Concordia’s Arbor Lane

Arbor Lane is the west boundary of Concordia.  This is the approach to the Y, where Balsamea Way goes right and Arbor Lane goes left:

June 10, 2009. Meet Foley, young beech in center.

Notice the little beech tree near bottom right center.  In June 2009 the trunk was about the size of a broom handle.  It is at the south entrance to Arbor Lane.  For easy reference, I’ve just now (really, right now!) named this tree Foley (from Fagus grandifolia, American beech).

June 10, 2009. Foley with Grandmother Pometa standing over Arbor Lane.

Another view, looking north into Arbor Lane.  The big beech at center is hereby now named Pometa, the Slovenian word for sweep or sweeping (tapping a bit of my maternal heritage).

I’ve never been big on naming individual trees because there are so many I’d like to name.  So I generalize.  I look up at any spruce and say, “Hey there, Cousin Sprucie.  How are ya?”  Playing on Bruce “Cousin Brucie” Morrow.  He’s done lots of things, but I remember him as the legendary radio disk jockey on WABC (AM 770) competing with “Murray the K” on WINS (AM 1010) in NY City during one of my former lifetimes.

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Angel Wing Revisited

Back by popular demand, this is the “fixed” version of Angel Wing in the Stream posted earlier.  The PDF file here is MUCH smaller than before (80% smaller), so it should load much faster.  It is downloadable, so you can read it offline.  If you have a slow connection, it may still take a minute to load.  It is a 13Mb file.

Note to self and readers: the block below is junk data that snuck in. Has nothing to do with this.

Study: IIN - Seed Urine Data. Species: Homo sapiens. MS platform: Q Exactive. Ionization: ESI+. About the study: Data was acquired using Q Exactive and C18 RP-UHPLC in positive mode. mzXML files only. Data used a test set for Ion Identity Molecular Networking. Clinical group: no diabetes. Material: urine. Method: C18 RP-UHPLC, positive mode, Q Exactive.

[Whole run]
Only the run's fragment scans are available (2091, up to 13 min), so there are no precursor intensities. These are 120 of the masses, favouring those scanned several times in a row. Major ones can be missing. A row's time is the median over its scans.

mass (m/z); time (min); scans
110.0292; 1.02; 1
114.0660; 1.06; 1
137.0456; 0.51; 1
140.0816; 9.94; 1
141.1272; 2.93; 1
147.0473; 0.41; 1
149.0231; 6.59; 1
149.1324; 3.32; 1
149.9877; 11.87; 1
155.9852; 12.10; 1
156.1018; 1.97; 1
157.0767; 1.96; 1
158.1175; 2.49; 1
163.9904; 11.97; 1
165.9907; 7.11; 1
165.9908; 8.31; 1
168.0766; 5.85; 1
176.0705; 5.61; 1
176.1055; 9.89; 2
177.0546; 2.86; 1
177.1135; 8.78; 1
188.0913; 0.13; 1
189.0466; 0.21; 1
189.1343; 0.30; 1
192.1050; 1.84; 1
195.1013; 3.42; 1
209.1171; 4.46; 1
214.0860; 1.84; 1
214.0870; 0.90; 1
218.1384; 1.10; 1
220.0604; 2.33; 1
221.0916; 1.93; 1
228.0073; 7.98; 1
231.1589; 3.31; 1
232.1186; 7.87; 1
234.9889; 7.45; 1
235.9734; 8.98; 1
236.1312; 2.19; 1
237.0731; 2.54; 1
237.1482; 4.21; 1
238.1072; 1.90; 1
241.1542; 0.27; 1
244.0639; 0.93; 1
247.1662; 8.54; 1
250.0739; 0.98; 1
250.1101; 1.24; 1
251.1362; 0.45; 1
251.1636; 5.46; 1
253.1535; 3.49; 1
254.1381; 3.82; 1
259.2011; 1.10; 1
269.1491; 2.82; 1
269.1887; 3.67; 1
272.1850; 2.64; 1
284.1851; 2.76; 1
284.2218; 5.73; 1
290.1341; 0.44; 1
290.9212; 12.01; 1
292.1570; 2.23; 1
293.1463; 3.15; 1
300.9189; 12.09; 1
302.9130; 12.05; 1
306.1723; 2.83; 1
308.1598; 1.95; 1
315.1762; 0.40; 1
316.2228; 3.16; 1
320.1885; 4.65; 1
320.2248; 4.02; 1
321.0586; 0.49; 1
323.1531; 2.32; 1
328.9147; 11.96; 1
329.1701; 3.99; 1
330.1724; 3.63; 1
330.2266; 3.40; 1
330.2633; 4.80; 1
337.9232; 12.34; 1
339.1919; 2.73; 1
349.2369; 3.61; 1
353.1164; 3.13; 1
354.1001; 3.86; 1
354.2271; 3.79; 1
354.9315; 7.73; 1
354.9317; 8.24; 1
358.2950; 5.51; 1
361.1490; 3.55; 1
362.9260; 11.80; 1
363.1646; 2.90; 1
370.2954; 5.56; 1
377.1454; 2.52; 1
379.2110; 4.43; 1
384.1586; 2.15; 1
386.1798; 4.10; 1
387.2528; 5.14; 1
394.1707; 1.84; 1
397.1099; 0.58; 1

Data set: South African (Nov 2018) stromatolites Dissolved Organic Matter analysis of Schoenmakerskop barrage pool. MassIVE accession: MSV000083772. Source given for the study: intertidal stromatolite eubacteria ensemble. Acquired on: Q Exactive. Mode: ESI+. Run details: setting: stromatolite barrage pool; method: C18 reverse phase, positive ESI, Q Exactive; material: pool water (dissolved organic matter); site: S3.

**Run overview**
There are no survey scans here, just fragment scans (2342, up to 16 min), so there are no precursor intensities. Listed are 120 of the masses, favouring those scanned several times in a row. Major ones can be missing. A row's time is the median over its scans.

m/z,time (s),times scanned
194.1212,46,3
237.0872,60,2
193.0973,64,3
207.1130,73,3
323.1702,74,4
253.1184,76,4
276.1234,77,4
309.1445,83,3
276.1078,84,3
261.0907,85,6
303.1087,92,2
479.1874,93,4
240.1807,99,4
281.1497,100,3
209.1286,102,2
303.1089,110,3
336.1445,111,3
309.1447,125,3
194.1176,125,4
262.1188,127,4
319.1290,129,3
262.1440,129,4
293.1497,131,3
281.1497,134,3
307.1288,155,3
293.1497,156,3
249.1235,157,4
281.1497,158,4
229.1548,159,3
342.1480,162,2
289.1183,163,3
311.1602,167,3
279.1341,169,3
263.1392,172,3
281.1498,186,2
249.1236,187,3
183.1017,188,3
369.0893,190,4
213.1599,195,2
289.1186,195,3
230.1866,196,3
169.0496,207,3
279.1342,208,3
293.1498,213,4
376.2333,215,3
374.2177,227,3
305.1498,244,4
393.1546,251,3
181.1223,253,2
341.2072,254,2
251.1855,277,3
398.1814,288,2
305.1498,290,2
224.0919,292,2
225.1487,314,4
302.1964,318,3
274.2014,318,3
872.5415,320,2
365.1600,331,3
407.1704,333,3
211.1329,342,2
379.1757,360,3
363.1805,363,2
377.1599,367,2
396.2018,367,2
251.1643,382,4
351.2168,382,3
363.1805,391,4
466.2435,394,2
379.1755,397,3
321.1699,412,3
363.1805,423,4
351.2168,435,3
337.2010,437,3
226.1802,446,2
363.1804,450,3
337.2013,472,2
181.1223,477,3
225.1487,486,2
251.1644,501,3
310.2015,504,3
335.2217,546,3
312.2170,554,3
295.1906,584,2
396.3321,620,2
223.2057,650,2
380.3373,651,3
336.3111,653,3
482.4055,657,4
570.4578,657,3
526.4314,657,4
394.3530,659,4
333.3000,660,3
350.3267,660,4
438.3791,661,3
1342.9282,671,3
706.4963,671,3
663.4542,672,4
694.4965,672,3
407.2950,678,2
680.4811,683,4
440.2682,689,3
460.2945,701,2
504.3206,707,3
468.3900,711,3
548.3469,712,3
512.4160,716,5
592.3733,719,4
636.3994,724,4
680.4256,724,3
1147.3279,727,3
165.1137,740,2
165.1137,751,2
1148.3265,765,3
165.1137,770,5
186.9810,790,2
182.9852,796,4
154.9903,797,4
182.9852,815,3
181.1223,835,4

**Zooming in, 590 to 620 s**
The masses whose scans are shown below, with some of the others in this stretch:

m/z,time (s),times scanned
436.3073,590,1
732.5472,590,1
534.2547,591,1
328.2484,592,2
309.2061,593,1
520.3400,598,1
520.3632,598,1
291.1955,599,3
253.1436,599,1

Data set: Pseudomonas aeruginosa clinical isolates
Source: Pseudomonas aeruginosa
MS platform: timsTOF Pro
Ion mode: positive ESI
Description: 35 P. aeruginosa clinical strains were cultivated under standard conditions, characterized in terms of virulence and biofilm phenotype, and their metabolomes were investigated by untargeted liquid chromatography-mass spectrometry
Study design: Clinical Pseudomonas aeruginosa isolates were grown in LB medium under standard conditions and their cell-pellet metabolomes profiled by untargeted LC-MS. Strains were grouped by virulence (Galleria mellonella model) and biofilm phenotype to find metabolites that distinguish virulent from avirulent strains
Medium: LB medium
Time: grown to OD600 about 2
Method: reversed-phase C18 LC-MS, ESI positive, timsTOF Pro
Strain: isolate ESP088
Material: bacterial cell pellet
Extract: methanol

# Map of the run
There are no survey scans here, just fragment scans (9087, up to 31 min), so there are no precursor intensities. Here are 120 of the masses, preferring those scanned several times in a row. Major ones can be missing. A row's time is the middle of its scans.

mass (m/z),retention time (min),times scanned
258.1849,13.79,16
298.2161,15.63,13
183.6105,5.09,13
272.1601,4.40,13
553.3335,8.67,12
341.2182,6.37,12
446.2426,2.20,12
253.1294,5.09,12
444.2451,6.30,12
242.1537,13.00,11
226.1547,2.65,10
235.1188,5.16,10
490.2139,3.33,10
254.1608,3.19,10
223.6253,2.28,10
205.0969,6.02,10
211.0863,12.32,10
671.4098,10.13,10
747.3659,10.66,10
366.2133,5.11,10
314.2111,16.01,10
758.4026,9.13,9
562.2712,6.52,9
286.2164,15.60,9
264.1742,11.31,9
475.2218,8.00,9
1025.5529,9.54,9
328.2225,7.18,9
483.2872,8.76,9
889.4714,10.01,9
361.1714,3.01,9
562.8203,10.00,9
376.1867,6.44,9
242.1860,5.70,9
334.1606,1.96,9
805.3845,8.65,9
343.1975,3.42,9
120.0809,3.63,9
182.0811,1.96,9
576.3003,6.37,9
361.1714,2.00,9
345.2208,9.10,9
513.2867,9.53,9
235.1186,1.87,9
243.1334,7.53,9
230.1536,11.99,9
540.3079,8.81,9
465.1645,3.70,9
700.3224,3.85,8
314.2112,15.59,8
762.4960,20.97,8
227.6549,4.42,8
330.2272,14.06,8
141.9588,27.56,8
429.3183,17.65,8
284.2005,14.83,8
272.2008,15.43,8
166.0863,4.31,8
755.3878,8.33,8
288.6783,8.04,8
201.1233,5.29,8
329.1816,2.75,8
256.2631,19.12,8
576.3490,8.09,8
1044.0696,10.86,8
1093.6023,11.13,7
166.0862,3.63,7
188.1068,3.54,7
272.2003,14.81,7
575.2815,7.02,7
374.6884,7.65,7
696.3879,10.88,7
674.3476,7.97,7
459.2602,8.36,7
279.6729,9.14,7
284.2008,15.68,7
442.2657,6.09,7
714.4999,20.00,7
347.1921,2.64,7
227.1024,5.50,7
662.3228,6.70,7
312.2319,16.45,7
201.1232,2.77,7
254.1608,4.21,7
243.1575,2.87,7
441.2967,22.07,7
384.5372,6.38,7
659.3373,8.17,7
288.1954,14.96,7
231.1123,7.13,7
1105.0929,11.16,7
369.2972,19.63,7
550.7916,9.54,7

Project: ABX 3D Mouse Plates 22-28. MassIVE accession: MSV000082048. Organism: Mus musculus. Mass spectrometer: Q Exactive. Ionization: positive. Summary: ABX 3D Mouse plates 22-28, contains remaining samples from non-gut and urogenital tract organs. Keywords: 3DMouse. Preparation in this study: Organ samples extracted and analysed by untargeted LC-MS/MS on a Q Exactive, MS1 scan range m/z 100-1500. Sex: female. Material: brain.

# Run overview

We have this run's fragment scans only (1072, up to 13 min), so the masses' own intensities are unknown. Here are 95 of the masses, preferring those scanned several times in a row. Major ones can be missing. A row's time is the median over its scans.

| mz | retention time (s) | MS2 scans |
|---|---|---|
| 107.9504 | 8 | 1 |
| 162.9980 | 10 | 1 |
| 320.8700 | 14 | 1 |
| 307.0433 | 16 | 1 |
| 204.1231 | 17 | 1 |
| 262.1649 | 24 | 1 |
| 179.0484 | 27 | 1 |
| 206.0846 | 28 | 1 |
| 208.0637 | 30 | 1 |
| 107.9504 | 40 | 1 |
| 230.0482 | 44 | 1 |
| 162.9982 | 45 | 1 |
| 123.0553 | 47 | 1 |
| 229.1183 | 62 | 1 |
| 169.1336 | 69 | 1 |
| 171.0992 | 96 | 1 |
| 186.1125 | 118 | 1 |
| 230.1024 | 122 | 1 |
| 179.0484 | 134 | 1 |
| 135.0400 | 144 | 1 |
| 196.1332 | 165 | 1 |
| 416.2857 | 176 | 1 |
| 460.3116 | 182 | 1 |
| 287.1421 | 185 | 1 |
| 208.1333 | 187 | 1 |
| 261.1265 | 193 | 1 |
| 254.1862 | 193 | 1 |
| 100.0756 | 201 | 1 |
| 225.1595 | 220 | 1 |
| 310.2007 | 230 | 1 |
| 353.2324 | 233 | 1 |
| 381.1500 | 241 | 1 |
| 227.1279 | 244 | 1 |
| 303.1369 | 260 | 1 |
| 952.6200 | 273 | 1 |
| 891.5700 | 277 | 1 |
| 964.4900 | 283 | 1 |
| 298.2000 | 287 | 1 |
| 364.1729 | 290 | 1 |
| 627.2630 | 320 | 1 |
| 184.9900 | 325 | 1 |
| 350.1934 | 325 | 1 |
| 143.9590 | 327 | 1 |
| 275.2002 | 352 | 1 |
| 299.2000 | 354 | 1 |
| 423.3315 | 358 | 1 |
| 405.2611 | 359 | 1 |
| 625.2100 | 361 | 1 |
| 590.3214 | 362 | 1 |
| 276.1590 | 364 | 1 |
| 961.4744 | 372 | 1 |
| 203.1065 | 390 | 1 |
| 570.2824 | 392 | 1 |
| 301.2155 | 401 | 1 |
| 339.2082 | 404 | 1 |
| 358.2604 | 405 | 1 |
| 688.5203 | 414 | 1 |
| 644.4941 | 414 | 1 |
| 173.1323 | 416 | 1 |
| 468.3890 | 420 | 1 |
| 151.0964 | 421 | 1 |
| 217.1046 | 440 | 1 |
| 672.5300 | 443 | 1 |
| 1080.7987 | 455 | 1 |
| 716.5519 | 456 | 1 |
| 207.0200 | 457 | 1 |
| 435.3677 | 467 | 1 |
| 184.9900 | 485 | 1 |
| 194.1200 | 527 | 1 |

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There’s Only One Nature – Joan D. Chittister, OSB

From Sister Joan D. Chittister, O.S.B.:

Joan D. Chittister

It’s what we have when we have nothing that defines our relation to nature and the effect of nature on the soul. Then we begin to realize that we do not exist outside of nature or above nature or independent of nature; we are simply its most vulnerable part. What we learn from nature may make the whole difference in the way we go through life, and what we want from it, and what we consider important in it, and—most of all—what we are capable of learning by being alive.  —from Becoming Fully Human by Joan Chittister (Sheed & Ward)

     

(Click pics for full-screen views.)  Views looking up under American Beech trees, abundant at Balsamea, fascinating in every season.  See my post, The Junk Tree (Fagus grandifolia) for many more home-made pictures and discussion.  Some foolish person called it a junk tree, not me.  I’m not THAT foolish.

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“What we learn from nature may make the whole difference in
… what we are capable of learning by being alive.” –JDC

The Junk Tree (Fagus grandifolia)

Six years ago a first-time visitor to Balsamea — call him Schmoe — looked at a young beech tree in the yard (then just a campsite) and asked, “What’s that doing there?”

Beech 33 Schmoe's Junk Tree 515x464

This is the tree Schmoe asked about. At the time it was about half this size.

His tone seemed to imply that there was something wrong with it being there — or something wrong with me for having it there.

I told him it was a beech tree that I saved when I cleared all the other original trees from that little part of the forest. (This was during my Thoreauvian Experiment, living off-grid in a 100 square foot camper for two years, with a dog, before Balsamea grew a house in 2010. I had cleared only a small space in the woods, less than a tenth of an acre.)

Other examples of American Beech:

Beech 03 change begins 2     Beech 05 leaves green 1

I kept that tree because it had a nice shape, as opposed to so many other trees growing scraggly in our dense, competitive woods. When allowed to grow in the open, beeches have a beautiful shape and make terrific shade trees and climbing trees, and they produce spectacular autumn colors that last long after all the maples go bare.